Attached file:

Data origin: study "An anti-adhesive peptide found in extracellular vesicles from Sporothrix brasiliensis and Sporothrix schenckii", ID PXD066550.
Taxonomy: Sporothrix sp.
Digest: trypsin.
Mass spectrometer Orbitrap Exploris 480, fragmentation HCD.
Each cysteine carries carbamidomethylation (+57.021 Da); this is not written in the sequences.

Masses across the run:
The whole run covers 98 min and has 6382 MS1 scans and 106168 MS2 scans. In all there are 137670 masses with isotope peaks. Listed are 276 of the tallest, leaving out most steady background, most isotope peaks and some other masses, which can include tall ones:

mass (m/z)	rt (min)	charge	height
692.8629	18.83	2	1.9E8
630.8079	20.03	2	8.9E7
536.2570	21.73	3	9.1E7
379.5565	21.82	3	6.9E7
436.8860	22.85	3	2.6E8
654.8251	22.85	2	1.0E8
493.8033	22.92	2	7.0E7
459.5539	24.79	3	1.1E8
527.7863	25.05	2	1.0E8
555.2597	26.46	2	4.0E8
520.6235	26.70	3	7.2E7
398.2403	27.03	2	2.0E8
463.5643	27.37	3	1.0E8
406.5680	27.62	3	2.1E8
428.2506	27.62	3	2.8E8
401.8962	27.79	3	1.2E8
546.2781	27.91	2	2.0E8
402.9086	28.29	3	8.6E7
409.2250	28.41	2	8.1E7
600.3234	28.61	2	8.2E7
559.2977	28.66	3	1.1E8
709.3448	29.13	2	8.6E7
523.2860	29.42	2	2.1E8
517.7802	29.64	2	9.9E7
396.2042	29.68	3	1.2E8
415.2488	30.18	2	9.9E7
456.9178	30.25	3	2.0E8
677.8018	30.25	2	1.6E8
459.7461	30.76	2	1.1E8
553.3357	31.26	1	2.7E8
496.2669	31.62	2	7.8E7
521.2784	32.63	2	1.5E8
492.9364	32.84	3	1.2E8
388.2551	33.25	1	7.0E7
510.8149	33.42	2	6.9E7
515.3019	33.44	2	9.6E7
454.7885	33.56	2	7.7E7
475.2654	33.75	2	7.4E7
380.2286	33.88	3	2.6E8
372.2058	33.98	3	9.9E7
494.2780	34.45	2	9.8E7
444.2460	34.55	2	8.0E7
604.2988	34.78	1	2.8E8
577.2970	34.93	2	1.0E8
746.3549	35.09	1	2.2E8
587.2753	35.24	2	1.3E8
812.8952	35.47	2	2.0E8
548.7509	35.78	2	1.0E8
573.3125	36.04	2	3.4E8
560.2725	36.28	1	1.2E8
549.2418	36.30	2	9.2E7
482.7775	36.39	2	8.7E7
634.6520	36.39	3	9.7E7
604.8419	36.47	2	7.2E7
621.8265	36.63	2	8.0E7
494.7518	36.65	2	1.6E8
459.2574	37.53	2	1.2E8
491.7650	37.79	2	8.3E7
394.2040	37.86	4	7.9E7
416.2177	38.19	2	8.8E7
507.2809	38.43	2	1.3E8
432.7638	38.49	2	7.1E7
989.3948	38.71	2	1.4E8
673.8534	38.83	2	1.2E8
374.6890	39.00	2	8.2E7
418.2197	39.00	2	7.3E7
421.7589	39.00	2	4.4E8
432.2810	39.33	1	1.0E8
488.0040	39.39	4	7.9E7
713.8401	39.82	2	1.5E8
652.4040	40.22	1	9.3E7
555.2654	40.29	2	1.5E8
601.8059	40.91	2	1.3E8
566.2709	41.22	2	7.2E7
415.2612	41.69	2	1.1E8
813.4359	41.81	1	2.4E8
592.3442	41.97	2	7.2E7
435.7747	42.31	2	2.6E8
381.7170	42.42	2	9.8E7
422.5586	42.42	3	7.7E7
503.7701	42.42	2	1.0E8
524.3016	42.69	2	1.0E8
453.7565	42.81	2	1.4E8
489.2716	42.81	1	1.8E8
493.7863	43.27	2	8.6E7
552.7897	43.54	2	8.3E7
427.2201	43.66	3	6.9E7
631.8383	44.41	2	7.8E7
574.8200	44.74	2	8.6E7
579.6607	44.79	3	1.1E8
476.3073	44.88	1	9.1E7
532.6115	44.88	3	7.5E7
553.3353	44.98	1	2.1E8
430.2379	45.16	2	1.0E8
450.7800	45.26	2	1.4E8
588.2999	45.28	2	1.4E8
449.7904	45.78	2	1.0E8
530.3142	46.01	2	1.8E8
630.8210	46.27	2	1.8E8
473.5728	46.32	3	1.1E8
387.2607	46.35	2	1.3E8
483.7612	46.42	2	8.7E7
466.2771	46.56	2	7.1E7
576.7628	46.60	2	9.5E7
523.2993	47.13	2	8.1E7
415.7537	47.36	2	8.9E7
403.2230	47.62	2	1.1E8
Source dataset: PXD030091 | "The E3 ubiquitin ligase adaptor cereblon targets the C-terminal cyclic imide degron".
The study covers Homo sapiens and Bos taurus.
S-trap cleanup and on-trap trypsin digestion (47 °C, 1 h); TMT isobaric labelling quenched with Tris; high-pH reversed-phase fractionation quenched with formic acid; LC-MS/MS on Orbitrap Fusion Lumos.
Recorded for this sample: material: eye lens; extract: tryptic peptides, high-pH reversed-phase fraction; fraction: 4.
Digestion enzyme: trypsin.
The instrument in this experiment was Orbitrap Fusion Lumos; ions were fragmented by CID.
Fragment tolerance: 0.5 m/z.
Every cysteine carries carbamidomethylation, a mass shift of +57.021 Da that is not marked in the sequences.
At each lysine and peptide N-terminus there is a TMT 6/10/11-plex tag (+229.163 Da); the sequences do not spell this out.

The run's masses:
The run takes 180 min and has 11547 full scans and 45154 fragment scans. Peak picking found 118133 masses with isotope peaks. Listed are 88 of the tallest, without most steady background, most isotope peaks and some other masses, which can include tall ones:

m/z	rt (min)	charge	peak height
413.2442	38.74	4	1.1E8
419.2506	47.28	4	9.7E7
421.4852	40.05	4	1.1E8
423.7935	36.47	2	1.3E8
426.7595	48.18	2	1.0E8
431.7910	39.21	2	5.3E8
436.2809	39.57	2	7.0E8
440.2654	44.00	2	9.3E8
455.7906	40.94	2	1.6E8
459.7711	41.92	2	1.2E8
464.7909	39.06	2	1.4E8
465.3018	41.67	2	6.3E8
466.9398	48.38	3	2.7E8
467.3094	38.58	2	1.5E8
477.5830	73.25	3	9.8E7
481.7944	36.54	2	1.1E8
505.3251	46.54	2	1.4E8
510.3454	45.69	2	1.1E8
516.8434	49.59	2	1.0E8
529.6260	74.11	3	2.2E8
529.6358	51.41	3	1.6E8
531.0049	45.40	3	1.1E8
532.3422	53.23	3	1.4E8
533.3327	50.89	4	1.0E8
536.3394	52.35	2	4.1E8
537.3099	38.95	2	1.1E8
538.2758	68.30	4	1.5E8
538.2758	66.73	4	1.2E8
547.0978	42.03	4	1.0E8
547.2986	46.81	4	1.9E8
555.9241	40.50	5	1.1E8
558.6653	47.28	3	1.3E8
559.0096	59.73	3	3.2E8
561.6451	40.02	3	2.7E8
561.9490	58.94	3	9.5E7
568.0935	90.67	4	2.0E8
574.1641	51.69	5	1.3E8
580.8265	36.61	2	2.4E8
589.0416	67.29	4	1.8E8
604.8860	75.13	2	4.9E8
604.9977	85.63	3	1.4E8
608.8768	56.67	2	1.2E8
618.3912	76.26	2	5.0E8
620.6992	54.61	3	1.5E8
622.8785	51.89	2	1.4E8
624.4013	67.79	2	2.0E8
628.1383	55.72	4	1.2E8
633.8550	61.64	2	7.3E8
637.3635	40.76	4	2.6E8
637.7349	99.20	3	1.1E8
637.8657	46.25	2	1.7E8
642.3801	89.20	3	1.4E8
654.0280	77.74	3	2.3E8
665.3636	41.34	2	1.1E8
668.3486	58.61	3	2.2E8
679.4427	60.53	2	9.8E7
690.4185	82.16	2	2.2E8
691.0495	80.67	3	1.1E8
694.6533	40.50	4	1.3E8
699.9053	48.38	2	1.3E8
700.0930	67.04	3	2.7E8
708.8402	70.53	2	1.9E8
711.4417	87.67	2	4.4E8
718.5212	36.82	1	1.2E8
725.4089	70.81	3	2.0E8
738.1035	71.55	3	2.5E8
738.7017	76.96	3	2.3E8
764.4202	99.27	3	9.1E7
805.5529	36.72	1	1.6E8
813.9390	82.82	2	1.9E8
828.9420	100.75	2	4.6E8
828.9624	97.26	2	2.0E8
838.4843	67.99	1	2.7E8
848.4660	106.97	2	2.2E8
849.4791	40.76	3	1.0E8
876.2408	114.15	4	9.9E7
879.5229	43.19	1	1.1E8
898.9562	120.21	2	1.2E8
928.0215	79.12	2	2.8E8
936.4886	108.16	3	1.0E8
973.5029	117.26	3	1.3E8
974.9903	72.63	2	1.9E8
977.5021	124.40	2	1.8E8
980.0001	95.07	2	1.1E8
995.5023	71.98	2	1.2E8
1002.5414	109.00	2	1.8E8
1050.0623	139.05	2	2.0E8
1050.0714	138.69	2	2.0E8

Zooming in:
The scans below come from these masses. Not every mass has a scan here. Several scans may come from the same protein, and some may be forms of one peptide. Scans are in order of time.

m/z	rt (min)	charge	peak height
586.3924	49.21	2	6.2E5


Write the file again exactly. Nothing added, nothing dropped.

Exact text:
Data origin: study "An anti-adhesive peptide found in extracellular vesicles from Sporothrix brasiliensis and Sporothrix schenckii", ID PXD066550.
Taxonomy: Sporothrix sp.
Digest: trypsin.
Mass spectrometer Orbitrap Exploris 480, fragmentation HCD.
Each cysteine carries carbamidomethylation (+57.021 Da); this is not written in the sequences.

Masses across the run:
The whole run covers 98 min and has 6382 MS1 scans and 106168 MS2 scans. In all there are 137670 masses with isotope peaks. Listed are 276 of the tallest, leaving out most steady background, most isotope peaks and some other masses, which can include tall ones:

mass (m/z)	rt (min)	charge	height
692.8629	18.83	2	1.9E8
630.8079	20.03	2	8.9E7
536.2570	21.73	3	9.1E7
379.5565	21.82	3	6.9E7
436.8860	22.85	3	2.6E8
654.8251	22.85	2	1.0E8
493.8033	22.92	2	7.0E7
459.5539	24.79	3	1.1E8
527.7863	25.05	2	1.0E8
555.2597	26.46	2	4.0E8
520.6235	26.70	3	7.2E7
398.2403	27.03	2	2.0E8
463.5643	27.37	3	1.0E8
406.5680	27.62	3	2.1E8
428.2506	27.62	3	2.8E8
401.8962	27.79	3	1.2E8
546.2781	27.91	2	2.0E8
402.9086	28.29	3	8.6E7
409.2250	28.41	2	8.1E7
600.3234	28.61	2	8.2E7
559.2977	28.66	3	1.1E8
709.3448	29.13	2	8.6E7
523.2860	29.42	2	2.1E8
517.7802	29.64	2	9.9E7
396.2042	29.68	3	1.2E8
415.2488	30.18	2	9.9E7
456.9178	30.25	3	2.0E8
677.8018	30.25	2	1.6E8
459.7461	30.76	2	1.1E8
553.3357	31.26	1	2.7E8
496.2669	31.62	2	7.8E7
521.2784	32.63	2	1.5E8
492.9364	32.84	3	1.2E8
388.2551	33.25	1	7.0E7
510.8149	33.42	2	6.9E7
515.3019	33.44	2	9.6E7
454.7885	33.56	2	7.7E7
475.2654	33.75	2	7.4E7
380.2286	33.88	3	2.6E8
372.2058	33.98	3	9.9E7
494.2780	34.45	2	9.8E7
444.2460	34.55	2	8.0E7
604.2988	34.78	1	2.8E8
577.2970	34.93	2	1.0E8
746.3549	35.09	1	2.2E8
587.2753	35.24	2	1.3E8
812.8952	35.47	2	2.0E8
548.7509	35.78	2	1.0E8
573.3125	36.04	2	3.4E8
560.2725	36.28	1	1.2E8
549.2418	36.30	2	9.2E7
482.7775	36.39	2	8.7E7
634.6520	36.39	3	9.7E7
604.8419	36.47	2	7.2E7
621.8265	36.63	2	8.0E7
494.7518	36.65	2	1.6E8
459.2574	37.53	2	1.2E8
491.7650	37.79	2	8.3E7
394.2040	37.86	4	7.9E7
416.2177	38.19	2	8.8E7
507.2809	38.43	2	1.3E8
432.7638	38.49	2	7.1E7
989.3948	38.71	2	1.4E8
673.8534	38.83	2	1.2E8
374.6890	39.00	2	8.2E7
418.2197	39.00	2	7.3E7
421.7589	39.00	2	4.4E8
432.2810	39.33	1	1.0E8
488.0040	39.39	4	7.9E7
713.8401	39.82	2	1.5E8
652.4040	40.22	1	9.3E7
555.2654	40.29	2	1.5E8
601.8059	40.91	2	1.3E8
566.2709	41.22	2	7.2E7
415.2612	41.69	2	1.1E8
813.4359	41.81	1	2.4E8
592.3442	41.97	2	7.2E7
435.7747	42.31	2	2.6E8
381.7170	42.42	2	9.8E7
422.5586	42.42	3	7.7E7
503.7701	42.42	2	1.0E8
524.3016	42.69	2	1.0E8
453.7565	42.81	2	1.4E8
489.2716	42.81	1	1.8E8
493.7863	43.27	2	8.6E7
552.7897	43.54	2	8.3E7
427.2201	43.66	3	6.9E7
631.8383	44.41	2	7.8E7
574.8200	44.74	2	8.6E7
579.6607	44.79	3	1.1E8
476.3073	44.88	1	9.1E7
532.6115	44.88	3	7.5E7
553.3353	44.98	1	2.1E8
430.2379	45.16	2	1.0E8
450.7800	45.26	2	1.4E8
588.2999	45.28	2	1.4E8
449.7904	45.78	2	1.0E8
530.3142	46.01	2	1.8E8
630.8210	46.27	2	1.8E8
473.5728	46.32	3	1.1E8
387.2607	46.35	2	1.3E8
483.7612	46.42	2	8.7E7
466.2771	46.56	2	7.1E7
576.7628	46.60	2	9.5E7
523.2993	47.13	2	8.1E7
415.7537	47.36	2	8.9E7
403.2230	47.62	2	1.1E8
Source dataset: PXD030091 | "The E3 ubiquitin ligase adaptor cereblon targets the C-terminal cyclic imide degron".
The study covers Homo sapiens and Bos taurus.
S-trap cleanup and on-trap trypsin digestion (47 °C, 1 h); TMT isobaric labelling quenched with Tris; high-pH reversed-phase fractionation quenched with formic acid; LC-MS/MS on Orbitrap Fusion Lumos.
Recorded for this sample: material: eye lens; extract: tryptic peptides, high-pH reversed-phase fraction; fraction: 4.
Digestion enzyme: trypsin.
The instrument in this experiment was Orbitrap Fusion Lumos; ions were fragmented by CID.
Fragment tolerance: 0.5 m/z.
Every cysteine carries carbamidomethylation, a mass shift of +57.021 Da that is not marked in the sequences.
At each lysine and peptide N-terminus there is a TMT 6/10/11-plex tag (+229.163 Da); the sequences do not spell this out.

The run's masses:
The run takes 180 min and has 11547 full scans and 45154 fragment scans. Peak picking found 118133 masses with isotope peaks. Listed are 88 of the tallest, without most steady background, most isotope peaks and some other masses, which can include tall ones:

m/z	rt (min)	charge	peak height
413.2442	38.74	4	1.1E8
419.2506	47.28	4	9.7E7
421.4852	40.05	4	1.1E8
423.7935	36.47	2	1.3E8
426.7595	48.18	2	1.0E8
431.7910	39.21	2	5.3E8
436.2809	39.57	2	7.0E8
440.2654	44.00	2	9.3E8
455.7906	40.94	2	1.6E8
459.7711	41.92	2	1.2E8
464.7909	39.06	2	1.4E8
465.3018	41.67	2	6.3E8
466.9398	48.38	3	2.7E8
467.3094	38.58	2	1.5E8
477.5830	73.25	3	9.8E7
481.7944	36.54	2	1.1E8
505.3251	46.54	2	1.4E8
510.3454	45.69	2	1.1E8
516.8434	49.59	2	1.0E8
529.6260	74.11	3	2.2E8
529.6358	51.41	3	1.6E8
531.0049	45.40	3	1.1E8
532.3422	53.23	3	1.4E8
533.3327	50.89	4	1.0E8
536.3394	52.35	2	4.1E8
537.3099	38.95	2	1.1E8
538.2758	68.30	4	1.5E8
538.2758	66.73	4	1.2E8
547.0978	42.03	4	1.0E8
547.2986	46.81	4	1.9E8
555.9241	40.50	5	1.1E8
558.6653	47.28	3	1.3E8
559.0096	59.73	3	3.2E8
561.6451	40.02	3	2.7E8
561.9490	58.94	3	9.5E7
568.0935	90.67	4	2.0E8
574.1641	51.69	5	1.3E8
580.8265	36.61	2	2.4E8
589.0416	67.29	4	1.8E8
604.8860	75.13	2	4.9E8
604.9977	85.63	3	1.4E8
608.8768	56.67	2	1.2E8
618.3912	76.26	2	5.0E8
620.6992	54.61	3	1.5E8
622.8785	51.89	2	1.4E8
624.4013	67.79	2	2.0E8
628.1383	55.72	4	1.2E8
633.8550	61.64	2	7.3E8
637.3635	40.76	4	2.6E8
637.7349	99.20	3	1.1E8
637.8657	46.25	2	1.7E8
642.3801	89.20	3	1.4E8
654.0280	77.74	3	2.3E8
665.3636	41.34	2	1.1E8
668.3486	58.61	3	2.2E8
679.4427	60.53	2	9.8E7
690.4185	82.16	2	2.2E8
691.0495	80.67	3	1.1E8
694.6533	40.50	4	1.3E8
699.9053	48.38	2	1.3E8
700.0930	67.04	3	2.7E8
708.8402	70.53	2	1.9E8
711.4417	87.67	2	4.4E8
718.5212	36.82	1	1.2E8
725.4089	70.81	3	2.0E8
738.1035	71.55	3	2.5E8
738.7017	76.96	3	2.3E8
764.4202	99.27	3	9.1E7
805.5529	36.72	1	1.6E8
813.9390	82.82	2	1.9E8
828.9420	100.75	2	4.6E8
828.9624	97.26	2	2.0E8
838.4843	67.99	1	2.7E8
848.4660	106.97	2	2.2E8
849.4791	40.76	3	1.0E8
876.2408	114.15	4	9.9E7
879.5229	43.19	1	1.1E8
898.9562	120.21	2	1.2E8
928.0215	79.12	2	2.8E8
936.4886	108.16	3	1.0E8
973.5029	117.26	3	1.3E8
974.9903	72.63	2	1.9E8
977.5021	124.40	2	1.8E8
980.0001	95.07	2	1.1E8
995.5023	71.98	2	1.2E8
1002.5414	109.00	2	1.8E8
1050.0623	139.05	2	2.0E8
1050.0714	138.69	2	2.0E8

Zooming in:
The scans below come from these masses. Not every mass has a scan here. Several scans may come from the same protein, and some may be forms of one peptide. Scans are in order of time.

m/z	rt (min)	charge	peak height
586.3924	49.21	2	6.2E5